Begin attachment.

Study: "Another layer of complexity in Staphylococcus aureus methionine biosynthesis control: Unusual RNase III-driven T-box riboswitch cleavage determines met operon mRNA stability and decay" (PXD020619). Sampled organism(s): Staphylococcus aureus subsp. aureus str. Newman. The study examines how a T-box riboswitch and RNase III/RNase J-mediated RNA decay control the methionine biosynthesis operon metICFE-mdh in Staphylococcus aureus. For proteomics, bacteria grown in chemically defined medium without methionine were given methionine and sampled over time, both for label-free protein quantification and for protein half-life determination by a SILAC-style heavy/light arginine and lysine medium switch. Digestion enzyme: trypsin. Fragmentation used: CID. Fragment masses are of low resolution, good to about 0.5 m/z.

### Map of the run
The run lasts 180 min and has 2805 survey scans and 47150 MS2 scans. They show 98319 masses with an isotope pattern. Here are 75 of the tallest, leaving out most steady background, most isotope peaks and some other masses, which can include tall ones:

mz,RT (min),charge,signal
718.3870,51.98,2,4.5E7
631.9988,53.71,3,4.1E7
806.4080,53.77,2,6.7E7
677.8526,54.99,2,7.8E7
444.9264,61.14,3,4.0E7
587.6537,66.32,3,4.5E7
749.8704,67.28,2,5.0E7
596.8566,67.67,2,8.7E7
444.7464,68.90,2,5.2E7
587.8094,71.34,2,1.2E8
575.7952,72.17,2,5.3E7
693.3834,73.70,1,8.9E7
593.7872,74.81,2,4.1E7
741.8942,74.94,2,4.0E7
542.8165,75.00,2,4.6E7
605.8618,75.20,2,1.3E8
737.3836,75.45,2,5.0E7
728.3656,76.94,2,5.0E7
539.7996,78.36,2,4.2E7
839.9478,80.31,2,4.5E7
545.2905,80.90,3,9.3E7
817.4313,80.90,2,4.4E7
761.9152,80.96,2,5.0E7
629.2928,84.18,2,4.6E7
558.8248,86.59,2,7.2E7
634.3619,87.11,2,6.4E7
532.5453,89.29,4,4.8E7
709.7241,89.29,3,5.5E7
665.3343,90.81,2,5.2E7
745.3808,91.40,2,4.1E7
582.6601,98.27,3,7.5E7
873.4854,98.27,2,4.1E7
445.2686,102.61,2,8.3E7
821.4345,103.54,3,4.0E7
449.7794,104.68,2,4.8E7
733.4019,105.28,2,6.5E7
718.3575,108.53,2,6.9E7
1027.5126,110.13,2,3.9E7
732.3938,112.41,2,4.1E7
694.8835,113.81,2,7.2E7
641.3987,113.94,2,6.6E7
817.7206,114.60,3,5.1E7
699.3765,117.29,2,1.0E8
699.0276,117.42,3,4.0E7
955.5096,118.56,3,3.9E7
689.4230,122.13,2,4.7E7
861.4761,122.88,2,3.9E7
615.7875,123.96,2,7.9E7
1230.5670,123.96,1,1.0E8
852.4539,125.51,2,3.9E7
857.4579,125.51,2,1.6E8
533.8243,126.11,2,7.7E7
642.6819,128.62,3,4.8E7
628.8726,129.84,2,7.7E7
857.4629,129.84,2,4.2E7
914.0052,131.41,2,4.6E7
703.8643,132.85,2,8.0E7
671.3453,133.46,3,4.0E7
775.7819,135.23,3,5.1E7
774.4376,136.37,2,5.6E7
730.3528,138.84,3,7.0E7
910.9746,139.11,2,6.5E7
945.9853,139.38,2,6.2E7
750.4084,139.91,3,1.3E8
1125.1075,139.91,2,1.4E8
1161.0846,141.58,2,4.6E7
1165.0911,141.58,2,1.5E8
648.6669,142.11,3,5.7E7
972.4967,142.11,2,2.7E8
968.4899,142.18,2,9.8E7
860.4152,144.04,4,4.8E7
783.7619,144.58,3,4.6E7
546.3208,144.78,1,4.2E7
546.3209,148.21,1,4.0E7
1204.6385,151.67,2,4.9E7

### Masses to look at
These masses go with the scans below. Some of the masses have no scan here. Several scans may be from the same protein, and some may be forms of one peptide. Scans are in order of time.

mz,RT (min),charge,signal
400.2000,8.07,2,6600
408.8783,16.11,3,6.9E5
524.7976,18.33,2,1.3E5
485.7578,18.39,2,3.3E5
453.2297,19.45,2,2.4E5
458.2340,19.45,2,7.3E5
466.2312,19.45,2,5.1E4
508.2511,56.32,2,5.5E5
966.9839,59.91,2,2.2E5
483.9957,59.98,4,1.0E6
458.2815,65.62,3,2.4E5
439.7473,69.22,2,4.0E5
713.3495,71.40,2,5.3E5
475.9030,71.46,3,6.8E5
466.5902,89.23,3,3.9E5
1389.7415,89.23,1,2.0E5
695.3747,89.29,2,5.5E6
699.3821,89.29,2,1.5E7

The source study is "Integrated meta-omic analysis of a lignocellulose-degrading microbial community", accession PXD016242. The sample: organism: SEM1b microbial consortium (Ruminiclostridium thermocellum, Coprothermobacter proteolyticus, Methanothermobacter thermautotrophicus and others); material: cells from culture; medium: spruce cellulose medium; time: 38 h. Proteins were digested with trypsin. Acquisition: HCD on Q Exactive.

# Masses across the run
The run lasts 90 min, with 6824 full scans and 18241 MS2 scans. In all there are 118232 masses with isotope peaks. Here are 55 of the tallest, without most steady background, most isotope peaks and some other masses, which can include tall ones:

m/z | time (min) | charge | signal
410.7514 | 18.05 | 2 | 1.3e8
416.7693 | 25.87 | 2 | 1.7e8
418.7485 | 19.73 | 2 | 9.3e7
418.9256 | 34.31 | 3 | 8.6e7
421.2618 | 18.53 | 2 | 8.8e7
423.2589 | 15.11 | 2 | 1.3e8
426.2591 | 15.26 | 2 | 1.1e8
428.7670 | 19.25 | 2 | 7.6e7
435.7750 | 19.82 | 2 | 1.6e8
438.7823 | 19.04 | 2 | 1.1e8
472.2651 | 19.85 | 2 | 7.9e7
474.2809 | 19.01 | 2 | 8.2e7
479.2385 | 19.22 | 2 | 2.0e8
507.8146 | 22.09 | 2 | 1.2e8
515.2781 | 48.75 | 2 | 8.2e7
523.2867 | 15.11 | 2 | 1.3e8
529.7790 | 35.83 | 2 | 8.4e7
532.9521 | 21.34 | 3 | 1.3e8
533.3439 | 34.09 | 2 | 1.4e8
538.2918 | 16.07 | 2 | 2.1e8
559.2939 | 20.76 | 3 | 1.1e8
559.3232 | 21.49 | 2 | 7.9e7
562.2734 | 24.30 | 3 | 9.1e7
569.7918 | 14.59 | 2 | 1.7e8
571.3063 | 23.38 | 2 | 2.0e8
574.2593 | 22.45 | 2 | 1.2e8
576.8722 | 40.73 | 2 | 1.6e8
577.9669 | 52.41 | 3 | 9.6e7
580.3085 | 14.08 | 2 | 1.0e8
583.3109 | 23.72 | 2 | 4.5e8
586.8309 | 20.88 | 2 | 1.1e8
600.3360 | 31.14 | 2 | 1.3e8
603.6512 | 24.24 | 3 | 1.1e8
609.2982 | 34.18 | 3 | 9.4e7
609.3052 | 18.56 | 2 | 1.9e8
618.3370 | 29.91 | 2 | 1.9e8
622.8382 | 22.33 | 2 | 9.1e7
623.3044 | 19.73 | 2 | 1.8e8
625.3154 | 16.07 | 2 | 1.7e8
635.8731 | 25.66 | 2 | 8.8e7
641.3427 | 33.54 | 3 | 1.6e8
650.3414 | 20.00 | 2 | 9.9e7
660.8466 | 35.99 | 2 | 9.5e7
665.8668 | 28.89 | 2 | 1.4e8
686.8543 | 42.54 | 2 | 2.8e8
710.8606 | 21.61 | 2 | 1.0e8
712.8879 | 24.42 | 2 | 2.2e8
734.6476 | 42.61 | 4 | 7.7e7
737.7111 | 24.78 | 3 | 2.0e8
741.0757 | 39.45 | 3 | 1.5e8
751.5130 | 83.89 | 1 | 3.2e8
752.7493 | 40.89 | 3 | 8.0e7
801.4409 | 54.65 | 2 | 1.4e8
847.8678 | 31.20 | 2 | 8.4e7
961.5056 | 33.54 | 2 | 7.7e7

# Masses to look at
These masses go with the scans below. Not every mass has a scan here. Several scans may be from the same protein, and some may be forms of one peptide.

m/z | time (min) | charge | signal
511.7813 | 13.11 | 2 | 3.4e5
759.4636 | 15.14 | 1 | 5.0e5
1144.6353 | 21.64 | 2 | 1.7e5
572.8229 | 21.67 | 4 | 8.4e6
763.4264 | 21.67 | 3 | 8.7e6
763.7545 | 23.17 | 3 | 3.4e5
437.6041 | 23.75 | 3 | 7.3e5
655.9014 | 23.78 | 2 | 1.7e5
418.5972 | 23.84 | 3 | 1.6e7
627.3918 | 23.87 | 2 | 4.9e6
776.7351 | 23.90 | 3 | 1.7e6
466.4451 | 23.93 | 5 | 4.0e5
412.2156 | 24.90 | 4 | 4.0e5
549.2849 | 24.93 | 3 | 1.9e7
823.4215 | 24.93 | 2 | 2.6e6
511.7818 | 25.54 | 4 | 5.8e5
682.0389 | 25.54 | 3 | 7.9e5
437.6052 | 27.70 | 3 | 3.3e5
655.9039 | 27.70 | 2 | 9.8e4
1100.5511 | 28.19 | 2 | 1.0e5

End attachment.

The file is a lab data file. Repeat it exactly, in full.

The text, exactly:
Study: "Another layer of complexity in Staphylococcus aureus methionine biosynthesis control: Unusual RNase III-driven T-box riboswitch cleavage determines met operon mRNA stability and decay" (PXD020619). Sampled organism(s): Staphylococcus aureus subsp. aureus str. Newman. The study examines how a T-box riboswitch and RNase III/RNase J-mediated RNA decay control the methionine biosynthesis operon metICFE-mdh in Staphylococcus aureus. For proteomics, bacteria grown in chemically defined medium without methionine were given methionine and sampled over time, both for label-free protein quantification and for protein half-life determination by a SILAC-style heavy/light arginine and lysine medium switch. Digestion enzyme: trypsin. Fragmentation used: CID. Fragment masses are of low resolution, good to about 0.5 m/z.

### Map of the run
The run lasts 180 min and has 2805 survey scans and 47150 MS2 scans. They show 98319 masses with an isotope pattern. Here are 75 of the tallest, leaving out most steady background, most isotope peaks and some other masses, which can include tall ones:

mz,RT (min),charge,signal
718.3870,51.98,2,4.5E7
631.9988,53.71,3,4.1E7
806.4080,53.77,2,6.7E7
677.8526,54.99,2,7.8E7
444.9264,61.14,3,4.0E7
587.6537,66.32,3,4.5E7
749.8704,67.28,2,5.0E7
596.8566,67.67,2,8.7E7
444.7464,68.90,2,5.2E7
587.8094,71.34,2,1.2E8
575.7952,72.17,2,5.3E7
693.3834,73.70,1,8.9E7
593.7872,74.81,2,4.1E7
741.8942,74.94,2,4.0E7
542.8165,75.00,2,4.6E7
605.8618,75.20,2,1.3E8
737.3836,75.45,2,5.0E7
728.3656,76.94,2,5.0E7
539.7996,78.36,2,4.2E7
839.9478,80.31,2,4.5E7
545.2905,80.90,3,9.3E7
817.4313,80.90,2,4.4E7
761.9152,80.96,2,5.0E7
629.2928,84.18,2,4.6E7
558.8248,86.59,2,7.2E7
634.3619,87.11,2,6.4E7
532.5453,89.29,4,4.8E7
709.7241,89.29,3,5.5E7
665.3343,90.81,2,5.2E7
745.3808,91.40,2,4.1E7
582.6601,98.27,3,7.5E7
873.4854,98.27,2,4.1E7
445.2686,102.61,2,8.3E7
821.4345,103.54,3,4.0E7
449.7794,104.68,2,4.8E7
733.4019,105.28,2,6.5E7
718.3575,108.53,2,6.9E7
1027.5126,110.13,2,3.9E7
732.3938,112.41,2,4.1E7
694.8835,113.81,2,7.2E7
641.3987,113.94,2,6.6E7
817.7206,114.60,3,5.1E7
699.3765,117.29,2,1.0E8
699.0276,117.42,3,4.0E7
955.5096,118.56,3,3.9E7
689.4230,122.13,2,4.7E7
861.4761,122.88,2,3.9E7
615.7875,123.96,2,7.9E7
1230.5670,123.96,1,1.0E8
852.4539,125.51,2,3.9E7
857.4579,125.51,2,1.6E8
533.8243,126.11,2,7.7E7
642.6819,128.62,3,4.8E7
628.8726,129.84,2,7.7E7
857.4629,129.84,2,4.2E7
914.0052,131.41,2,4.6E7
703.8643,132.85,2,8.0E7
671.3453,133.46,3,4.0E7
775.7819,135.23,3,5.1E7
774.4376,136.37,2,5.6E7
730.3528,138.84,3,7.0E7
910.9746,139.11,2,6.5E7
945.9853,139.38,2,6.2E7
750.4084,139.91,3,1.3E8
1125.1075,139.91,2,1.4E8
1161.0846,141.58,2,4.6E7
1165.0911,141.58,2,1.5E8
648.6669,142.11,3,5.7E7
972.4967,142.11,2,2.7E8
968.4899,142.18,2,9.8E7
860.4152,144.04,4,4.8E7
783.7619,144.58,3,4.6E7
546.3208,144.78,1,4.2E7
546.3209,148.21,1,4.0E7
1204.6385,151.67,2,4.9E7

### Masses to look at
These masses go with the scans below. Some of the masses have no scan here. Several scans may be from the same protein, and some may be forms of one peptide. Scans are in order of time.

mz,RT (min),charge,signal
400.2000,8.07,2,6600
408.8783,16.11,3,6.9E5
524.7976,18.33,2,1.3E5
485.7578,18.39,2,3.3E5
453.2297,19.45,2,2.4E5
458.2340,19.45,2,7.3E5
466.2312,19.45,2,5.1E4
508.2511,56.32,2,5.5E5
966.9839,59.91,2,2.2E5
483.9957,59.98,4,1.0E6
458.2815,65.62,3,2.4E5
439.7473,69.22,2,4.0E5
713.3495,71.40,2,5.3E5
475.9030,71.46,3,6.8E5
466.5902,89.23,3,3.9E5
1389.7415,89.23,1,2.0E5
695.3747,89.29,2,5.5E6
699.3821,89.29,2,1.5E7

The source study is "Integrated meta-omic analysis of a lignocellulose-degrading microbial community", accession PXD016242. The sample: organism: SEM1b microbial consortium (Ruminiclostridium thermocellum, Coprothermobacter proteolyticus, Methanothermobacter thermautotrophicus and others); material: cells from culture; medium: spruce cellulose medium; time: 38 h. Proteins were digested with trypsin. Acquisition: HCD on Q Exactive.

# Masses across the run
The run lasts 90 min, with 6824 full scans and 18241 MS2 scans. In all there are 118232 masses with isotope peaks. Here are 55 of the tallest, without most steady background, most isotope peaks and some other masses, which can include tall ones:

m/z | time (min) | charge | signal
410.7514 | 18.05 | 2 | 1.3e8
416.7693 | 25.87 | 2 | 1.7e8
418.7485 | 19.73 | 2 | 9.3e7
418.9256 | 34.31 | 3 | 8.6e7
421.2618 | 18.53 | 2 | 8.8e7
423.2589 | 15.11 | 2 | 1.3e8
426.2591 | 15.26 | 2 | 1.1e8
428.7670 | 19.25 | 2 | 7.6e7
435.7750 | 19.82 | 2 | 1.6e8
438.7823 | 19.04 | 2 | 1.1e8
472.2651 | 19.85 | 2 | 7.9e7
474.2809 | 19.01 | 2 | 8.2e7
479.2385 | 19.22 | 2 | 2.0e8
507.8146 | 22.09 | 2 | 1.2e8
515.2781 | 48.75 | 2 | 8.2e7
523.2867 | 15.11 | 2 | 1.3e8
529.7790 | 35.83 | 2 | 8.4e7
532.9521 | 21.34 | 3 | 1.3e8
533.3439 | 34.09 | 2 | 1.4e8
538.2918 | 16.07 | 2 | 2.1e8
559.2939 | 20.76 | 3 | 1.1e8
559.3232 | 21.49 | 2 | 7.9e7
562.2734 | 24.30 | 3 | 9.1e7
569.7918 | 14.59 | 2 | 1.7e8
571.3063 | 23.38 | 2 | 2.0e8
574.2593 | 22.45 | 2 | 1.2e8
576.8722 | 40.73 | 2 | 1.6e8
577.9669 | 52.41 | 3 | 9.6e7
580.3085 | 14.08 | 2 | 1.0e8
583.3109 | 23.72 | 2 | 4.5e8
586.8309 | 20.88 | 2 | 1.1e8
600.3360 | 31.14 | 2 | 1.3e8
603.6512 | 24.24 | 3 | 1.1e8
609.2982 | 34.18 | 3 | 9.4e7
609.3052 | 18.56 | 2 | 1.9e8
618.3370 | 29.91 | 2 | 1.9e8
622.8382 | 22.33 | 2 | 9.1e7
623.3044 | 19.73 | 2 | 1.8e8
625.3154 | 16.07 | 2 | 1.7e8
635.8731 | 25.66 | 2 | 8.8e7
641.3427 | 33.54 | 3 | 1.6e8
650.3414 | 20.00 | 2 | 9.9e7
660.8466 | 35.99 | 2 | 9.5e7
665.8668 | 28.89 | 2 | 1.4e8
686.8543 | 42.54 | 2 | 2.8e8
710.8606 | 21.61 | 2 | 1.0e8
712.8879 | 24.42 | 2 | 2.2e8
734.6476 | 42.61 | 4 | 7.7e7
737.7111 | 24.78 | 3 | 2.0e8
741.0757 | 39.45 | 3 | 1.5e8
751.5130 | 83.89 | 1 | 3.2e8
752.7493 | 40.89 | 3 | 8.0e7
801.4409 | 54.65 | 2 | 1.4e8
847.8678 | 31.20 | 2 | 8.4e7
961.5056 | 33.54 | 2 | 7.7e7

# Masses to look at
These masses go with the scans below. Not every mass has a scan here. Several scans may be from the same protein, and some may be forms of one peptide.

m/z | time (min) | charge | signal
511.7813 | 13.11 | 2 | 3.4e5
759.4636 | 15.14 | 1 | 5.0e5
1144.6353 | 21.64 | 2 | 1.7e5
572.8229 | 21.67 | 4 | 8.4e6
763.4264 | 21.67 | 3 | 8.7e6
763.7545 | 23.17 | 3 | 3.4e5
437.6041 | 23.75 | 3 | 7.3e5
655.9014 | 23.78 | 2 | 1.7e5
418.5972 | 23.84 | 3 | 1.6e7
627.3918 | 23.87 | 2 | 4.9e6
776.7351 | 23.90 | 3 | 1.7e6
466.4451 | 23.93 | 5 | 4.0e5
412.2156 | 24.90 | 4 | 4.0e5
549.2849 | 24.93 | 3 | 1.9e7
823.4215 | 24.93 | 2 | 2.6e6
511.7818 | 25.54 | 4 | 5.8e5
682.0389 | 25.54 | 3 | 7.9e5
437.6052 | 27.70 | 3 | 3.3e5
655.9039 | 27.70 | 2 | 9.8e4
1100.5511 | 28.19 | 2 | 1.0e5